Nancy Buhr is “thankful my husband found a new job in Cary and will be coming home from El Paso, Texas, after 22 months apart.”
Holly Trudeau of Crystal Lake is thankful for her “toddler son’s smile.”
And Barbara Miller of Woodstock is “thankful for my family, friends, the fact that I am still employed and that I still see each morning, and thank God that he allowed me to celebrate another day.”
Despite any hardships, we all have much to be thankful for.
With Thanksgiving on Thursday, the Northwest Herald asked readers on our Facebook page what they are thankful for.
We received quite a number of touching responses, a few (including those above) that I’ll share here today.
Jeanne Ellenwood of Crystal Lake said she is “thankful for God giving me the determination to endure the difficulties in my life. However, I’d even be more thankful to land a job so I can be a productive member of society again. My life seemed to have fallen apart after my husband passed. Picking up the pieces and going back to school has helped immensely. Thankful for family and friends lending moral support so I don’t feel alone in my endeavors. I am blessed!”
The fine folks at The Sparrow’s Nest Thrift Store in Woodstock wrote this: “We are thankful for all of our wonderful, hardworking volunteers. They choose to give us their time and energy to support our cause. They work as hard as anyone I’ve ever seen work. They show up every week to clean, price, repair, pack and/or display thousands of pieces of merchandise on the sales floor. We would not be here without them. Thank you!”
In a neat back and forth, former Cary schools student Matthew Frick tagged a couple of his former teachers in thanking them for the job they do.
“I am very thankful for the quality education I received from Districts 26 and 155 in Cary,” Frick said. “My high school experience at Cary-Grove was especially filled with formative experiences, and led me to a career in teaching. As a teacher now myself, I don’t think these teachers, administrators and support staff are ever shown the amount of gratitude they deserve. Sue Schuerr, Amy V. Bland, and many others I can’t tag had a profound influence on me during fun and challenging classes and extracurricular activities. I am very thankful for them.”
Schuerr responded: “I’m thankful for all the wonderful students I have encountered through teaching and directing plays in the past at Cary-Grove High School. Students like Matthew T. Frick have enriched my life and given me a purpose by leaving a positive fingerprint on a life. Happy Thanksgiving everyone.”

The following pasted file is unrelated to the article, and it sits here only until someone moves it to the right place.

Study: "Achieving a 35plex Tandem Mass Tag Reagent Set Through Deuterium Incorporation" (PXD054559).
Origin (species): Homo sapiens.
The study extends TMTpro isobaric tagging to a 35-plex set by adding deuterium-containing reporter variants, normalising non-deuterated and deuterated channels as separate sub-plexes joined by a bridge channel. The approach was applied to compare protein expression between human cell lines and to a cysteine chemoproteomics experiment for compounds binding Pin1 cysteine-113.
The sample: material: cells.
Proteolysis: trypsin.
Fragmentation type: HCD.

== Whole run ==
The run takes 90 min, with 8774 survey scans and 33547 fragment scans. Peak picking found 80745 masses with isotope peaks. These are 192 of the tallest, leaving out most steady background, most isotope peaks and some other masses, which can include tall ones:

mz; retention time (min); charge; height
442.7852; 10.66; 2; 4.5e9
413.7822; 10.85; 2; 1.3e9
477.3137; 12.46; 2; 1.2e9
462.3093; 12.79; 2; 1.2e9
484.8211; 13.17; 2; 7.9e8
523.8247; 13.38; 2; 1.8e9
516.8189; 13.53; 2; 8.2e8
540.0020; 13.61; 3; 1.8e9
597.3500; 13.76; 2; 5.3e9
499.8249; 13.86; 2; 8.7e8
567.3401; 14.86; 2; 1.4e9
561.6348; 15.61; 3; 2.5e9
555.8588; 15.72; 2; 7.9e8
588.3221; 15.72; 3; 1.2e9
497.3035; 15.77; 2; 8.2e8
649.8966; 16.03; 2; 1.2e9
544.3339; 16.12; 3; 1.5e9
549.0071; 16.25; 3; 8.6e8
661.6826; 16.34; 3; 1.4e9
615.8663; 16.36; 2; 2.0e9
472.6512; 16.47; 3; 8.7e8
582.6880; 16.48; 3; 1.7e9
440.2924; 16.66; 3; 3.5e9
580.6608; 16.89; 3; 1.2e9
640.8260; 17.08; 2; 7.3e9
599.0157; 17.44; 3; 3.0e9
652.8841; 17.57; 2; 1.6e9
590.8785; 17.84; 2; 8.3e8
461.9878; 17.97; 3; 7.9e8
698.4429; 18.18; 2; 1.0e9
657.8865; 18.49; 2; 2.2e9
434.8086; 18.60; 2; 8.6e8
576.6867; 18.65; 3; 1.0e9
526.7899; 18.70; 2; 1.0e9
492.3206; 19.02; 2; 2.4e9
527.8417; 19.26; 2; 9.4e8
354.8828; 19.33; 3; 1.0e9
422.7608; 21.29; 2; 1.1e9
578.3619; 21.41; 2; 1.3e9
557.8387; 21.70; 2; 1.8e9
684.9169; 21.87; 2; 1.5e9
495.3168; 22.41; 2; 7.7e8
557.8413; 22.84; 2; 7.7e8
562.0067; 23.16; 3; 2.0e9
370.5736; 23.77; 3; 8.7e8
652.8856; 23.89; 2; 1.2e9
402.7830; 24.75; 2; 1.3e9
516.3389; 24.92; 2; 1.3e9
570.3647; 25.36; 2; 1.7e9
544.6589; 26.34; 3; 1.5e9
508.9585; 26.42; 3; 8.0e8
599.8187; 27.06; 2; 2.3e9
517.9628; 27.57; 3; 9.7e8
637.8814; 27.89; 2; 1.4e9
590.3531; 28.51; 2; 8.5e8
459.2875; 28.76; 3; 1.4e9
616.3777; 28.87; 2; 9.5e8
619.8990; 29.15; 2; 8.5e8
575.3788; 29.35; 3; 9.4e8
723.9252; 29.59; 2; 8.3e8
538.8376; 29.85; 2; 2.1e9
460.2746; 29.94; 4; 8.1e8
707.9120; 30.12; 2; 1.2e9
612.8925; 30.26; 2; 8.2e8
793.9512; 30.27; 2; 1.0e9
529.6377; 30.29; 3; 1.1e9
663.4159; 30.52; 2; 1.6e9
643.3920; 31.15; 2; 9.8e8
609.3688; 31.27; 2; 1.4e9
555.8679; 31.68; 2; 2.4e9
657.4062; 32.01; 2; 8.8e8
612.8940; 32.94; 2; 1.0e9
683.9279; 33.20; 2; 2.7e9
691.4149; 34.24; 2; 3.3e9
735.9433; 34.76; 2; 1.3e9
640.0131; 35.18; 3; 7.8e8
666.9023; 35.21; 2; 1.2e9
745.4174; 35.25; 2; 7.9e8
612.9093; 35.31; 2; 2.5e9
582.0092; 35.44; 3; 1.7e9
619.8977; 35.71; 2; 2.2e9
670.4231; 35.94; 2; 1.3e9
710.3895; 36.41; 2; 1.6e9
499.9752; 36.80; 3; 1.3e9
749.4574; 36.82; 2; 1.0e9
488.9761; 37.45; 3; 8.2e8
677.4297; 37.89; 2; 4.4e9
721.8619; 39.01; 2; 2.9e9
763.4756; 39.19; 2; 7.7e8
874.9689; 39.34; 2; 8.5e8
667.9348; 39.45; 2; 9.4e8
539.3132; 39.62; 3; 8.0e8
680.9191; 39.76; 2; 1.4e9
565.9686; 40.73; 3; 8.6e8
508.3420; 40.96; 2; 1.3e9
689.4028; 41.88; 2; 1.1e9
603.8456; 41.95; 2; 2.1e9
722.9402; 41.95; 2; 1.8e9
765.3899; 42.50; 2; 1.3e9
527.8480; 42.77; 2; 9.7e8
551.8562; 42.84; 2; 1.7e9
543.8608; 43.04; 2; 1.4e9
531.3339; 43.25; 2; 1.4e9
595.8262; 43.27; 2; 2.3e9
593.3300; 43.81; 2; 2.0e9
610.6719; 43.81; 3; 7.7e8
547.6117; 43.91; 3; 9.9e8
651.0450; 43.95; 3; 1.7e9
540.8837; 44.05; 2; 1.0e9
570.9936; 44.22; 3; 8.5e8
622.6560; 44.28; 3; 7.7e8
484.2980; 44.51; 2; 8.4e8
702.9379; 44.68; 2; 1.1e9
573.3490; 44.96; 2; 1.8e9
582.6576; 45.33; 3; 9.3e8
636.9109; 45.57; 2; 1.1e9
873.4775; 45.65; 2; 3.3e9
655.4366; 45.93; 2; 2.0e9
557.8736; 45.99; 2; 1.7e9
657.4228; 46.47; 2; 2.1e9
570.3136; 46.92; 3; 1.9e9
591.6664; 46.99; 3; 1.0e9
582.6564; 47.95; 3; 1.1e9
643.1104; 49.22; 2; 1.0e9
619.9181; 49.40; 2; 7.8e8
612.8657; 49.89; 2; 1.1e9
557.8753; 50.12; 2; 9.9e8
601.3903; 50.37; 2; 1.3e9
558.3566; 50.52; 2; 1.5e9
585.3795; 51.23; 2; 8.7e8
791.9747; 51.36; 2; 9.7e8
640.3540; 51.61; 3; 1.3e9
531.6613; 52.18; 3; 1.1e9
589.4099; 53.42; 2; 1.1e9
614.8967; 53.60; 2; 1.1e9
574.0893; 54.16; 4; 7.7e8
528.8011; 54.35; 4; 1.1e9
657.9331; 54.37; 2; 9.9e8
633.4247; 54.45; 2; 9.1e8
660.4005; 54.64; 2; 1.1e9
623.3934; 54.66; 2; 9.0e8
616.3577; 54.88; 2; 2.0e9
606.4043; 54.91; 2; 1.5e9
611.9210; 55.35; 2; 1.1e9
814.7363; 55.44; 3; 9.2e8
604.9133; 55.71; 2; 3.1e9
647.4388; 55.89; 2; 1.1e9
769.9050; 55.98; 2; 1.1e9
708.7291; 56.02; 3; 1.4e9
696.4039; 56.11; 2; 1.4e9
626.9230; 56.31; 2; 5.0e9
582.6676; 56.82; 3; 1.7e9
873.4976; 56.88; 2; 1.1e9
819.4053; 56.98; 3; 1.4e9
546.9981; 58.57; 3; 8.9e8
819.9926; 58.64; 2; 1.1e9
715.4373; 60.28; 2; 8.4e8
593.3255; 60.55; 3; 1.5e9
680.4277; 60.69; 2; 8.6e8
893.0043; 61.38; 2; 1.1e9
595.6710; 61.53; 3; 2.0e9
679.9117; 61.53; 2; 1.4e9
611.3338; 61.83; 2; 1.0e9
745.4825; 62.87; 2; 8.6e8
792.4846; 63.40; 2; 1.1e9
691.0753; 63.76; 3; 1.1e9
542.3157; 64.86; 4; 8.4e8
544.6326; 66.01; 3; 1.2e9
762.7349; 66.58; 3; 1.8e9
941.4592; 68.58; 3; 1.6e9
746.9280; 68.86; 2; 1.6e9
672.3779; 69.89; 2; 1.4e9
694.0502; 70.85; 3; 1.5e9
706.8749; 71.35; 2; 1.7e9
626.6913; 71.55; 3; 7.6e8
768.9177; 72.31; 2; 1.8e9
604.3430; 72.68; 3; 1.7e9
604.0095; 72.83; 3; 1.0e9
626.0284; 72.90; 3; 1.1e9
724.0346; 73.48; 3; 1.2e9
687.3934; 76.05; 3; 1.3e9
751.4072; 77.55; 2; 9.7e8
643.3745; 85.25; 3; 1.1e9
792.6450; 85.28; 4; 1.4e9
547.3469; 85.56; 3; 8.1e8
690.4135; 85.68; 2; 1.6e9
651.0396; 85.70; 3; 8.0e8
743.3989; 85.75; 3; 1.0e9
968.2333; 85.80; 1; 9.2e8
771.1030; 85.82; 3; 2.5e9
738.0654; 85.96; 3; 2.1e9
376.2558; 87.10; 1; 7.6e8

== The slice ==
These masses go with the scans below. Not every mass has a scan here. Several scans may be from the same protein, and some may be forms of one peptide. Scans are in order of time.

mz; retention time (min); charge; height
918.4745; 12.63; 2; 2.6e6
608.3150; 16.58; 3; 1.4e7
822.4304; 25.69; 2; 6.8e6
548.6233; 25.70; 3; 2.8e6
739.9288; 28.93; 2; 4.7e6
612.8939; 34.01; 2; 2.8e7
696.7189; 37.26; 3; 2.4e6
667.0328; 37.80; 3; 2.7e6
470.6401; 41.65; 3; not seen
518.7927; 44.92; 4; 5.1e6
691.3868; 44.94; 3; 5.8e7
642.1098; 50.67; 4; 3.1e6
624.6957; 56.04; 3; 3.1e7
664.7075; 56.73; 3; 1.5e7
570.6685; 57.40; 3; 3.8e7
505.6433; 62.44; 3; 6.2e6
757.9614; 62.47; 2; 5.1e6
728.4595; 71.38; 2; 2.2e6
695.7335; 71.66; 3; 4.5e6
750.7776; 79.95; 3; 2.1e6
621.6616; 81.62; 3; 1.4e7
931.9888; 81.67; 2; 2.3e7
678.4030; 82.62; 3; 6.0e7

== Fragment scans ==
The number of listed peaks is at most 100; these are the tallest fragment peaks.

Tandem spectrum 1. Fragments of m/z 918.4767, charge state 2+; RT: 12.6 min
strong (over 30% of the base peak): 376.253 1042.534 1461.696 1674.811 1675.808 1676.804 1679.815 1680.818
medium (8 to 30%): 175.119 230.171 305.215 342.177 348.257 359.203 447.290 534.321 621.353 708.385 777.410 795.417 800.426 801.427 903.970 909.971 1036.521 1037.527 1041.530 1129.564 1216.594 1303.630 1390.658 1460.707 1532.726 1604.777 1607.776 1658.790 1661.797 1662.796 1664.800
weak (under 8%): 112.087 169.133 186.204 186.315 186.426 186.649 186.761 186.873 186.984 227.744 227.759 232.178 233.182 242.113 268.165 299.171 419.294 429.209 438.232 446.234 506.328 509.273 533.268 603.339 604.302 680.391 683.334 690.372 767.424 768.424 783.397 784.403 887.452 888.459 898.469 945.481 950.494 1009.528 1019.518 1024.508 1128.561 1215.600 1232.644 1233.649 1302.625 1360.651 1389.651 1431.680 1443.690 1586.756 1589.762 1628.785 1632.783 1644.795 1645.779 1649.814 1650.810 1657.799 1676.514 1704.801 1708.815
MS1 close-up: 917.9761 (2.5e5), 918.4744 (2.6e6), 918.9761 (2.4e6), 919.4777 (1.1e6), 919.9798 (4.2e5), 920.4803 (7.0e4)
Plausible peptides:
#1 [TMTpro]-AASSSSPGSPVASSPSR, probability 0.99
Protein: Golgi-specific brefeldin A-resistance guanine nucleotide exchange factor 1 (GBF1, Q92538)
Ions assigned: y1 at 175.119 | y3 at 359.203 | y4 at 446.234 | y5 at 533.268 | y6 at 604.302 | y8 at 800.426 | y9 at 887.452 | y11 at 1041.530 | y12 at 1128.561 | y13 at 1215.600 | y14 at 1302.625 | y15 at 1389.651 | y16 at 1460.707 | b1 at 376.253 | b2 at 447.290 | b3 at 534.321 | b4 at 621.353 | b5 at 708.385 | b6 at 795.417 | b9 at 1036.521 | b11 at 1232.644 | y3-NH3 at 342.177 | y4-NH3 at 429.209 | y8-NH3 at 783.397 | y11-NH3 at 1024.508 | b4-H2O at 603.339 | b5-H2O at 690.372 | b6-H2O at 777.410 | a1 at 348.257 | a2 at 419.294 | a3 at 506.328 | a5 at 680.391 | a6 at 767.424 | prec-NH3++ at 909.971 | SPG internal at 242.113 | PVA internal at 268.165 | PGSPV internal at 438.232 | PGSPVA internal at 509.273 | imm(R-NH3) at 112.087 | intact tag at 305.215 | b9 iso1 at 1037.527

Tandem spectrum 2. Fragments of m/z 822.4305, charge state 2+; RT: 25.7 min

Reading all of the posts certainly made my Friday. You can read the entire conversation or add to it at shawurl.com/ezc.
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Driftin’ Back: Driving home from work one night last week, I had one of those surreal moments when I all of a sudden didn’t recognize what should have been familiar surroundings.
It was dark. Of course, if you leave work after 5 p.m. this time of year, it’s going to be dark.
I often listen to music on my drive home (“Psychedelic Pill,” the latest from Neil Young and Crazy Horse, was in my CD drive), so I likely wasn’t as focused on the road as I should have been.
The Northwest Herald office is on Route 31 just south of Route 14, and I live in south Crystal Lake, so the most direct route home for me is construction-plagued Rakow Road.
For two years, I and thousands of other commuters have had to endure the delays and other headaches caused by the widening project.
I turned right onto Rakow from Pingree Road, but was partially lost in the 27-minute album opener “Driftin’ Back.” It was between Virginia Street and Pyott Road when I refocused on the road and realized something wasn’t right.
Why are there three wide open lanes with room to maneuver this way and that? For a moment I thought maybe I’d made a wrong turn straight into a “Seinfeld” episode – the one where Kramer adopted a highway and turned a four-lane road into a “two-lane comfort cruise,” as he called it.
It took a moment for me to realize that I was indeed still on Rakow, but that all of the orange construction barrels were gone and all lanes were opened. What normally was a cramped, crowded, one-lane frustration was now a luxurious, comfortable drive.
While there still are some daytime lane closures through the end of the month, I’m thankful to say that the end is in sight. That’s one small piece of stress I’ll be happy to be rid of.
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Ring that bell: The Salvation Army’s red kettle campaign kicked off Friday throughout the county. Over the next six weeks, the nonprofit hopes to raise at least $345,000 through the generous donations of local residents.
About one-third of the agency’s annual budget comes during this seasonal fundraiser. Money raised goes to help feed hundreds of families in need in the area.
If you can afford to, please be generous with your money this holiday season.
Just as importantly, sign up to ring a bell alongside a red kettle outside a local store for a couple of hours. Volunteers are needed to make the campaign a success.
To learn how you can help, visit www.salarmycl.org.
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Next stop, state! Congratulations to the Cary-Grove Trojans, who defeated Lake Forest on Saturday, 42-21, in their Class 6A Illinois semifinal football game. The Trojans now play for a second state championship in four years when they meet Crete-Monee on Saturday in Champaign.
As always, read the Northwest Herald all this week as we build up to the big game.
• Dan McCaleb is senior editor of the Northwest Herald. He can be reached at 815-526-4603, or by email at firstname.lastname@example.org.